"Hi there Cap'n!" he called to the sleeping car conductor who was passing at the time. "Come yeah! Great Jerusalem, come yeah! Jes hit dat," holding out the bottle to the conductor. "Look heah, ain't dat de bestes stuff yo ebber tasted?" he asked that individual, who, after two long gulps handed back the bottle and wiped away the tears that the hasty swallowing of the strong stuff had pushed out of his eyes.
"It's good. Where did you get it?"
"From a Sheeny frien' er mine," returned the porter.
The train conductor, catching the odor wafted upon the other's breath, naturally raised inquiries, and was soon journeying down the aisle toward the smoking room, followed by the brakeman, in whose wake sauntered the baggageman, and when the three got through "pulling" at the Jew's whiskey it was nearly all gone.
That morning when the porter saw the man in number six arise and begin to dress he grabbed his duster and struck a bee line for the opposite end of the car. The first thing the passenger did on reaching the smoking room was to open his bag to take an eye-opener before proceeding to fix his toilet. But when he drew forth his bottle, and found it empty, he rushed out into the body of the car, and, holding his pants with one hand, while with the other he brandished the bottle, gave a yell and cut up some antics that would put an Indian ghost dancer to shame.
"Where in the h'll is dot porder?"
Passengers began to move about uneasily, thinking that a lunatic had got into the sleeper. The porter, hearing the noise, shyly peeped around into the aisle and was espied by the Jew, who shouted: "Ah! ha! you dondt knows me now, eh? Vere was da whiskey dat vas in dot bottle, eh? You vas dhrinking in der smoking room las nighd. I'll repordt you. Vere vas dot whiskey, eh?"
"'Clar fo' God, boss, I dunno ting erbout it," returned the porter, coming shyly up to where the enraged passenger stood.
"Oh, no! Idt evaporated, I suppose! It leakdt oudt. I look in der bag, I see no leak. I look on der carpet, I see no leak, idt evaporated, eh? Oh--you rascale, I'll repordt you."
The passengers had returned to the smoking room and had begun to dress, when the sleeping car conductor came by on his rounds returning passes and tickets.
"I sthay Conductor," said the passenger, "I want ter spheak to you."
"Well, fire away," answered that individual impatiently.
"I tuke that nigger in th' shmokeroom lasdt night un' giv
'im a dhrink of vhiskey dat cos' two dollar a quardt at Bruzenheimer's on Shtate Sthreet; un jus' so soon as I vus in bed that nigger goes to mine bert, takes oud that boddle an' dhrinks th' balance."
"You'll have to report that matter to thecompany," returned the conductor, "I haven't time to attend to it."
"Oh, no," shouted the Jew, ["]You dhrunk, too; all of you was dhrunk, de train conductor was dhrunk; sleebin' car conductor was dhrunk; brakeman was dhrunk; porder was dhrunk; engineer was dhrunk--everybody was dhrunk on dot vhiskey, an' I report th' whole crew."
That was the work of a mean ingrate who deserved to be severely dealt with, but the palace car authorities received no complaint from the justly aggrieved passenger.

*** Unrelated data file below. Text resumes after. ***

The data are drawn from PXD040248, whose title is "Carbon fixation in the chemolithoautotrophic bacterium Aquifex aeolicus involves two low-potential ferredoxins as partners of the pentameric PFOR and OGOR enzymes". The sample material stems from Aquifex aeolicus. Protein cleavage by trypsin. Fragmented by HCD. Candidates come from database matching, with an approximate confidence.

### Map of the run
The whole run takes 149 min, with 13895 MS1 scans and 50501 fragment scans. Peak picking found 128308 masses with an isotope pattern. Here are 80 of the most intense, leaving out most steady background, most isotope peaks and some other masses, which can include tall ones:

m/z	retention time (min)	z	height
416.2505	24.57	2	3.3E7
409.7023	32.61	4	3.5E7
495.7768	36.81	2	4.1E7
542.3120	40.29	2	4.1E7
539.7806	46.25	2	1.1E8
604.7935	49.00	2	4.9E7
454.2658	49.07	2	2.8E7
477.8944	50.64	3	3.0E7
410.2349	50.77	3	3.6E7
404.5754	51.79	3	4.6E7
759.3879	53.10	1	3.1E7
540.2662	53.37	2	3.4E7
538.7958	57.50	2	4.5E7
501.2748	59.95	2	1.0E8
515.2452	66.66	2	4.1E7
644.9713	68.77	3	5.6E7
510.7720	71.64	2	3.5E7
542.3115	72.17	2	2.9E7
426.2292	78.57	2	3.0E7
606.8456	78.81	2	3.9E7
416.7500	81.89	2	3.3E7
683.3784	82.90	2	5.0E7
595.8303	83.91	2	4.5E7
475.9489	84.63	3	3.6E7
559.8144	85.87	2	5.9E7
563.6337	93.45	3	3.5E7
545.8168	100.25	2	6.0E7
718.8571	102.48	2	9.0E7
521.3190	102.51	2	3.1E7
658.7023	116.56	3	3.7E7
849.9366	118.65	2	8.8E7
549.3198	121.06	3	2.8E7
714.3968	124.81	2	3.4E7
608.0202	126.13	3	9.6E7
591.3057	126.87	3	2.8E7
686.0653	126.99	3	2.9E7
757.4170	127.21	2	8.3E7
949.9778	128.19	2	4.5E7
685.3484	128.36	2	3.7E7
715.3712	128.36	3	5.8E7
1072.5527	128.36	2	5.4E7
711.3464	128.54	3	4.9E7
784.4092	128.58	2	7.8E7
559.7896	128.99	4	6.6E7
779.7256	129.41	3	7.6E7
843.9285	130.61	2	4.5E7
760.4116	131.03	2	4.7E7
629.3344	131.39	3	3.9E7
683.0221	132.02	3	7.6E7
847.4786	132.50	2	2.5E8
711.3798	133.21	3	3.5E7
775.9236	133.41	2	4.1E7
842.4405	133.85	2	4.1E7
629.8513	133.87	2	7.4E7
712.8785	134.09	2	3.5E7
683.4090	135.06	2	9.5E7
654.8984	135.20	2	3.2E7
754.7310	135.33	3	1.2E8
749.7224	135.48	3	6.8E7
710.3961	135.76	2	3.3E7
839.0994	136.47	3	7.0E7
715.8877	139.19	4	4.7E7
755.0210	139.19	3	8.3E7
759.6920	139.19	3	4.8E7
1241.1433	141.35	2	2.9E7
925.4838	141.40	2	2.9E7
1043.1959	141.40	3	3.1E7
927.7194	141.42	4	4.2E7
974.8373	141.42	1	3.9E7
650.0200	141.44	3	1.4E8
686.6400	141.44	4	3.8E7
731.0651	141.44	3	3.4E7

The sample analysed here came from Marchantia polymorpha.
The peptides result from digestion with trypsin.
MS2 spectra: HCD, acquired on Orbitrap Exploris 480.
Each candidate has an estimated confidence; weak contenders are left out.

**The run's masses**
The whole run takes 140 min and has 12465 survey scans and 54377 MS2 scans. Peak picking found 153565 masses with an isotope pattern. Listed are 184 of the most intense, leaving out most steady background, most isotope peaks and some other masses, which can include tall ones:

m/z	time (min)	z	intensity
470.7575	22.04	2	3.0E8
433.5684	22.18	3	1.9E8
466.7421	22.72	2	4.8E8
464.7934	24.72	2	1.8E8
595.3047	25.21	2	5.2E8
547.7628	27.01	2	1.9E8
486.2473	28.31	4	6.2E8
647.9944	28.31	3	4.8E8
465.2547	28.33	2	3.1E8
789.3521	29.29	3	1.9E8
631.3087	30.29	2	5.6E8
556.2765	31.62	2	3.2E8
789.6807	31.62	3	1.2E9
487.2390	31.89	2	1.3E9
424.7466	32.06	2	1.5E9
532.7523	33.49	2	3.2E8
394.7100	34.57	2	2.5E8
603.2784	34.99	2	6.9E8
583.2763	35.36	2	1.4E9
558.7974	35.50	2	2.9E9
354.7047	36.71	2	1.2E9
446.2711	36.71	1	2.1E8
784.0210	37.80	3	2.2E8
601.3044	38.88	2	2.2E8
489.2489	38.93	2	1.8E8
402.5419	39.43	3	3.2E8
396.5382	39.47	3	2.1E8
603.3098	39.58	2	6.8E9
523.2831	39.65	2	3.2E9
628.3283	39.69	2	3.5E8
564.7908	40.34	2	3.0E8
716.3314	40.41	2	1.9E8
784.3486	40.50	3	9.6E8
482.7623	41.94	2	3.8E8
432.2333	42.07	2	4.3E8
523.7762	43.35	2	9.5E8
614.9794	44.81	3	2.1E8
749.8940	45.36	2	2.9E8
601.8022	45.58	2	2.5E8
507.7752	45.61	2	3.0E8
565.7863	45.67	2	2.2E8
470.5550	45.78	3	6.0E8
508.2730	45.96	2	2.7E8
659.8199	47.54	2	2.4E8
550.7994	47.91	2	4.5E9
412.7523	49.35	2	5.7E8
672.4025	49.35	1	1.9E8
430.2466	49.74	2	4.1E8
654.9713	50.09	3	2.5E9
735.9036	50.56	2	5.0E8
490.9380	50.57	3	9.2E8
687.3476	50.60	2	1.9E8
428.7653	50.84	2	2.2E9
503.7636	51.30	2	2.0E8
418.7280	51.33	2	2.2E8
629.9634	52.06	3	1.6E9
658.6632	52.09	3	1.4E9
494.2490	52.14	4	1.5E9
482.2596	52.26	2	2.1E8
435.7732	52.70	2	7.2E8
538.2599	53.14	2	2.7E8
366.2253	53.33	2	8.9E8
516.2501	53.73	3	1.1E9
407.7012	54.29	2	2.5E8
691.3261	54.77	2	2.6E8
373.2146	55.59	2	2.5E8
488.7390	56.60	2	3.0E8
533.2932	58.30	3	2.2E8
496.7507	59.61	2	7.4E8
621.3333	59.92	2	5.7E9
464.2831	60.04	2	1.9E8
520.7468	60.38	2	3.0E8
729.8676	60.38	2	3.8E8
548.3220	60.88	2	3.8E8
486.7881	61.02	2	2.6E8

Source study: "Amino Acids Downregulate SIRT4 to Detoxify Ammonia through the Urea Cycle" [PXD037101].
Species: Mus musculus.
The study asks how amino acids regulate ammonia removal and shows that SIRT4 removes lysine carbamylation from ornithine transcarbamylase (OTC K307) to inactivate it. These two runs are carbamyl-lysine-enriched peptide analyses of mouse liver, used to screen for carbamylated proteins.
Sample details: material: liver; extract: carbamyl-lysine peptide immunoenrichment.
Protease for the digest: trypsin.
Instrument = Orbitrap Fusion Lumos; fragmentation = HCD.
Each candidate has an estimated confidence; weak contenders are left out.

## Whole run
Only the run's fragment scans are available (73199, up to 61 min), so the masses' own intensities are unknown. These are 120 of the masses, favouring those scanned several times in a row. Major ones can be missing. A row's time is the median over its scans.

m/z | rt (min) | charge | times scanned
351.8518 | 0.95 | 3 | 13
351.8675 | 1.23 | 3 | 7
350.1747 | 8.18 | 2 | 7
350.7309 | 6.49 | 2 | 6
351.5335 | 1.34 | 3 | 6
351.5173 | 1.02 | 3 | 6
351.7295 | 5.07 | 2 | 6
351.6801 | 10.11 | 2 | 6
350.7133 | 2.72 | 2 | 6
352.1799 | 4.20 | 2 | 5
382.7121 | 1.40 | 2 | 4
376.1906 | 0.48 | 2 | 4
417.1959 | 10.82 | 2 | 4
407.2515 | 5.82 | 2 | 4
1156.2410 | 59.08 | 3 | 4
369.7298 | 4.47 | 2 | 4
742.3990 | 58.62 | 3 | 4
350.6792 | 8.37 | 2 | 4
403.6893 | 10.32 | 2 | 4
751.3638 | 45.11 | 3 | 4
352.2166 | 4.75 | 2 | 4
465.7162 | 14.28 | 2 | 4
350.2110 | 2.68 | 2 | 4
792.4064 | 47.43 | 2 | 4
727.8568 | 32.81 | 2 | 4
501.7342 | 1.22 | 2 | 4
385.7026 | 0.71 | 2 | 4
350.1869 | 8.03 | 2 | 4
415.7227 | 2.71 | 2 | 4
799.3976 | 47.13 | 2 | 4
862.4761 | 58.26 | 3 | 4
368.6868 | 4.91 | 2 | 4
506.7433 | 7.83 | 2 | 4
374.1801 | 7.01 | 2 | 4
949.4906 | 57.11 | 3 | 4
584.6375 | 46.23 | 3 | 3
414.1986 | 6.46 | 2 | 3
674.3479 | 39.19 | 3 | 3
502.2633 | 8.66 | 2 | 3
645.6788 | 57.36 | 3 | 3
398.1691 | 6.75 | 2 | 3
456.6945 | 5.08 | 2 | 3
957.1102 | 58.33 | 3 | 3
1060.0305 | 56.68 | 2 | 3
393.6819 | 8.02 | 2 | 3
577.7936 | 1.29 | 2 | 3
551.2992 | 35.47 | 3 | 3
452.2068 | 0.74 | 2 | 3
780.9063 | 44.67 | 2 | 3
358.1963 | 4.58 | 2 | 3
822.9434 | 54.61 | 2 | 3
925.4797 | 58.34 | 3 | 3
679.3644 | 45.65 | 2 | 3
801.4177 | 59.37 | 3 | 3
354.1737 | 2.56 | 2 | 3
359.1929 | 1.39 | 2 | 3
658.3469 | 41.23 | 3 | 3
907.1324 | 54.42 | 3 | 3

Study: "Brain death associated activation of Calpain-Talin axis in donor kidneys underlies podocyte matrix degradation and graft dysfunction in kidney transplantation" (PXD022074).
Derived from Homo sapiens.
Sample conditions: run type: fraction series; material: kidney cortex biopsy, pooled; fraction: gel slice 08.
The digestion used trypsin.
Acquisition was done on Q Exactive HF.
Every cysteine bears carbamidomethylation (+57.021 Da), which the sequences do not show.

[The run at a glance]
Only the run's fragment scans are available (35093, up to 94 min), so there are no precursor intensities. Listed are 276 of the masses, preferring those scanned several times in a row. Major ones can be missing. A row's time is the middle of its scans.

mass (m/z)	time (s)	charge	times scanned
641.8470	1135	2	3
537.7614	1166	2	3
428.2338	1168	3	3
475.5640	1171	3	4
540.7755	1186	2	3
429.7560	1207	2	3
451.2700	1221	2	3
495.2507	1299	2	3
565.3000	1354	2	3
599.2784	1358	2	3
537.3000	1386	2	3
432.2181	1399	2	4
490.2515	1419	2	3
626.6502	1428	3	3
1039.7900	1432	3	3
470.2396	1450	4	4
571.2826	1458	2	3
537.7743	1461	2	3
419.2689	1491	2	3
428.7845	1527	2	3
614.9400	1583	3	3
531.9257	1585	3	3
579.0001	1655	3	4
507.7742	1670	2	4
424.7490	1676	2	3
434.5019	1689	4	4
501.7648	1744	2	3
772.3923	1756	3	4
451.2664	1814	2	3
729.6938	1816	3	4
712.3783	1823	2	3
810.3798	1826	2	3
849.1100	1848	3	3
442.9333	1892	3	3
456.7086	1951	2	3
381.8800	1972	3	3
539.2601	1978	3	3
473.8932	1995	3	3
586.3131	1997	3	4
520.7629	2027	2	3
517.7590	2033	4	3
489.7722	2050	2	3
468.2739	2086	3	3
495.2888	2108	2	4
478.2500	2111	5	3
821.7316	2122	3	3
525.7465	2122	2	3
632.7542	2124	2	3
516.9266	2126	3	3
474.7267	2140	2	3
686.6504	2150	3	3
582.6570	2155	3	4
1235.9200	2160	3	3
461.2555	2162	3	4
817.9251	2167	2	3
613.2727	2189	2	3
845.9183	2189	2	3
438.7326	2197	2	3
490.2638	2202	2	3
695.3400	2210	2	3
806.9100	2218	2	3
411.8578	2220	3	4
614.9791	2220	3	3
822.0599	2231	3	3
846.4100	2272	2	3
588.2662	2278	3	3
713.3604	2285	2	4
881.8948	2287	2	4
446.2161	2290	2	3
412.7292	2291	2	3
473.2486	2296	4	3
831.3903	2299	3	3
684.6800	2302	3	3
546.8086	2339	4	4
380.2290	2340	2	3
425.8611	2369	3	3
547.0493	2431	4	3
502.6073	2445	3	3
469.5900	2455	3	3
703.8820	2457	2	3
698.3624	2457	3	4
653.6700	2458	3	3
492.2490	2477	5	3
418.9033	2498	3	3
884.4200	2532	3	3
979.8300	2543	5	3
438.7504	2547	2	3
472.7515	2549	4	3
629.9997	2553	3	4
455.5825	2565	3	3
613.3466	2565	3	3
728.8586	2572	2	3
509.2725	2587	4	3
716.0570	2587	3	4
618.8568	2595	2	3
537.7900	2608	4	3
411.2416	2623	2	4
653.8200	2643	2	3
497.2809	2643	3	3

There boarded a southbound train out from Philadelphia one evening a little Negro girl about ten years of age. She was as frolicsome and as restless as a colt, with a head as bare of hair as a boy's. From a letter she poked up at me in answer to my queries, I learned that she was being returned to her mother in St. Augustine by people with whom she had been staying in a small town in New Jersey. There was also an earnest request that she be looked after by trainmen on the route and safely carried to her destination. I had often seen children tagged and shipped like animals from one section of the country to another, and their sad and forlorn aspect had always awakened my deepest sympathy. And as this little creature was one of my own race, I included myself as one whose special duty it was to look after her. But I was too busy on the first part of the journey to do more than casually glance at her as I went back and forth through the train. The following afternoon, the train having stopped just north of Goldsboro, N. C., on account of a wreck, a few young men in the coach in which the little girl was riding, were, in order to relieve the monotony of the long wait, amusing themselves and others at the expense of the "little nigger" by throwing old quids of tobacco, peanut hulls, apple cores and squirting water at her from their mouths. But the plucky little creature was equal to the emergency. When I entered to entreat them to desist, she stood in the aisle with a glass of water in one hand and the stove poker in the other like a tigress at bay, glorious in her defiance, and making as much noise as an English sparrow. It was back in the sleeper that she finished her journey, where the ebony face was
washed, the simple frock mended and rid of tobacco stains and the little head brushed. What a Topsy she must have been in that Northern household, and what a lot of trouble that Miss "Ophelia" must have undergone, I thought, as I stood and watched her come slowly up the aisle toward me, mischievously pulling this and that lady's hair or bonnet, or pounding the richly upholstered seats with her old school bag, which, with the exception of a small box hid away in a corner, was her sole possession; and it was just because she was so bad she was being sent home.
"What did you say your name was?" I aked, as she, with with a comical grin, pressed down upon my sore toe with her heel.
"Sarah, Sarah Aaron," saucily; "I told you that three times before. You men are so forgetful."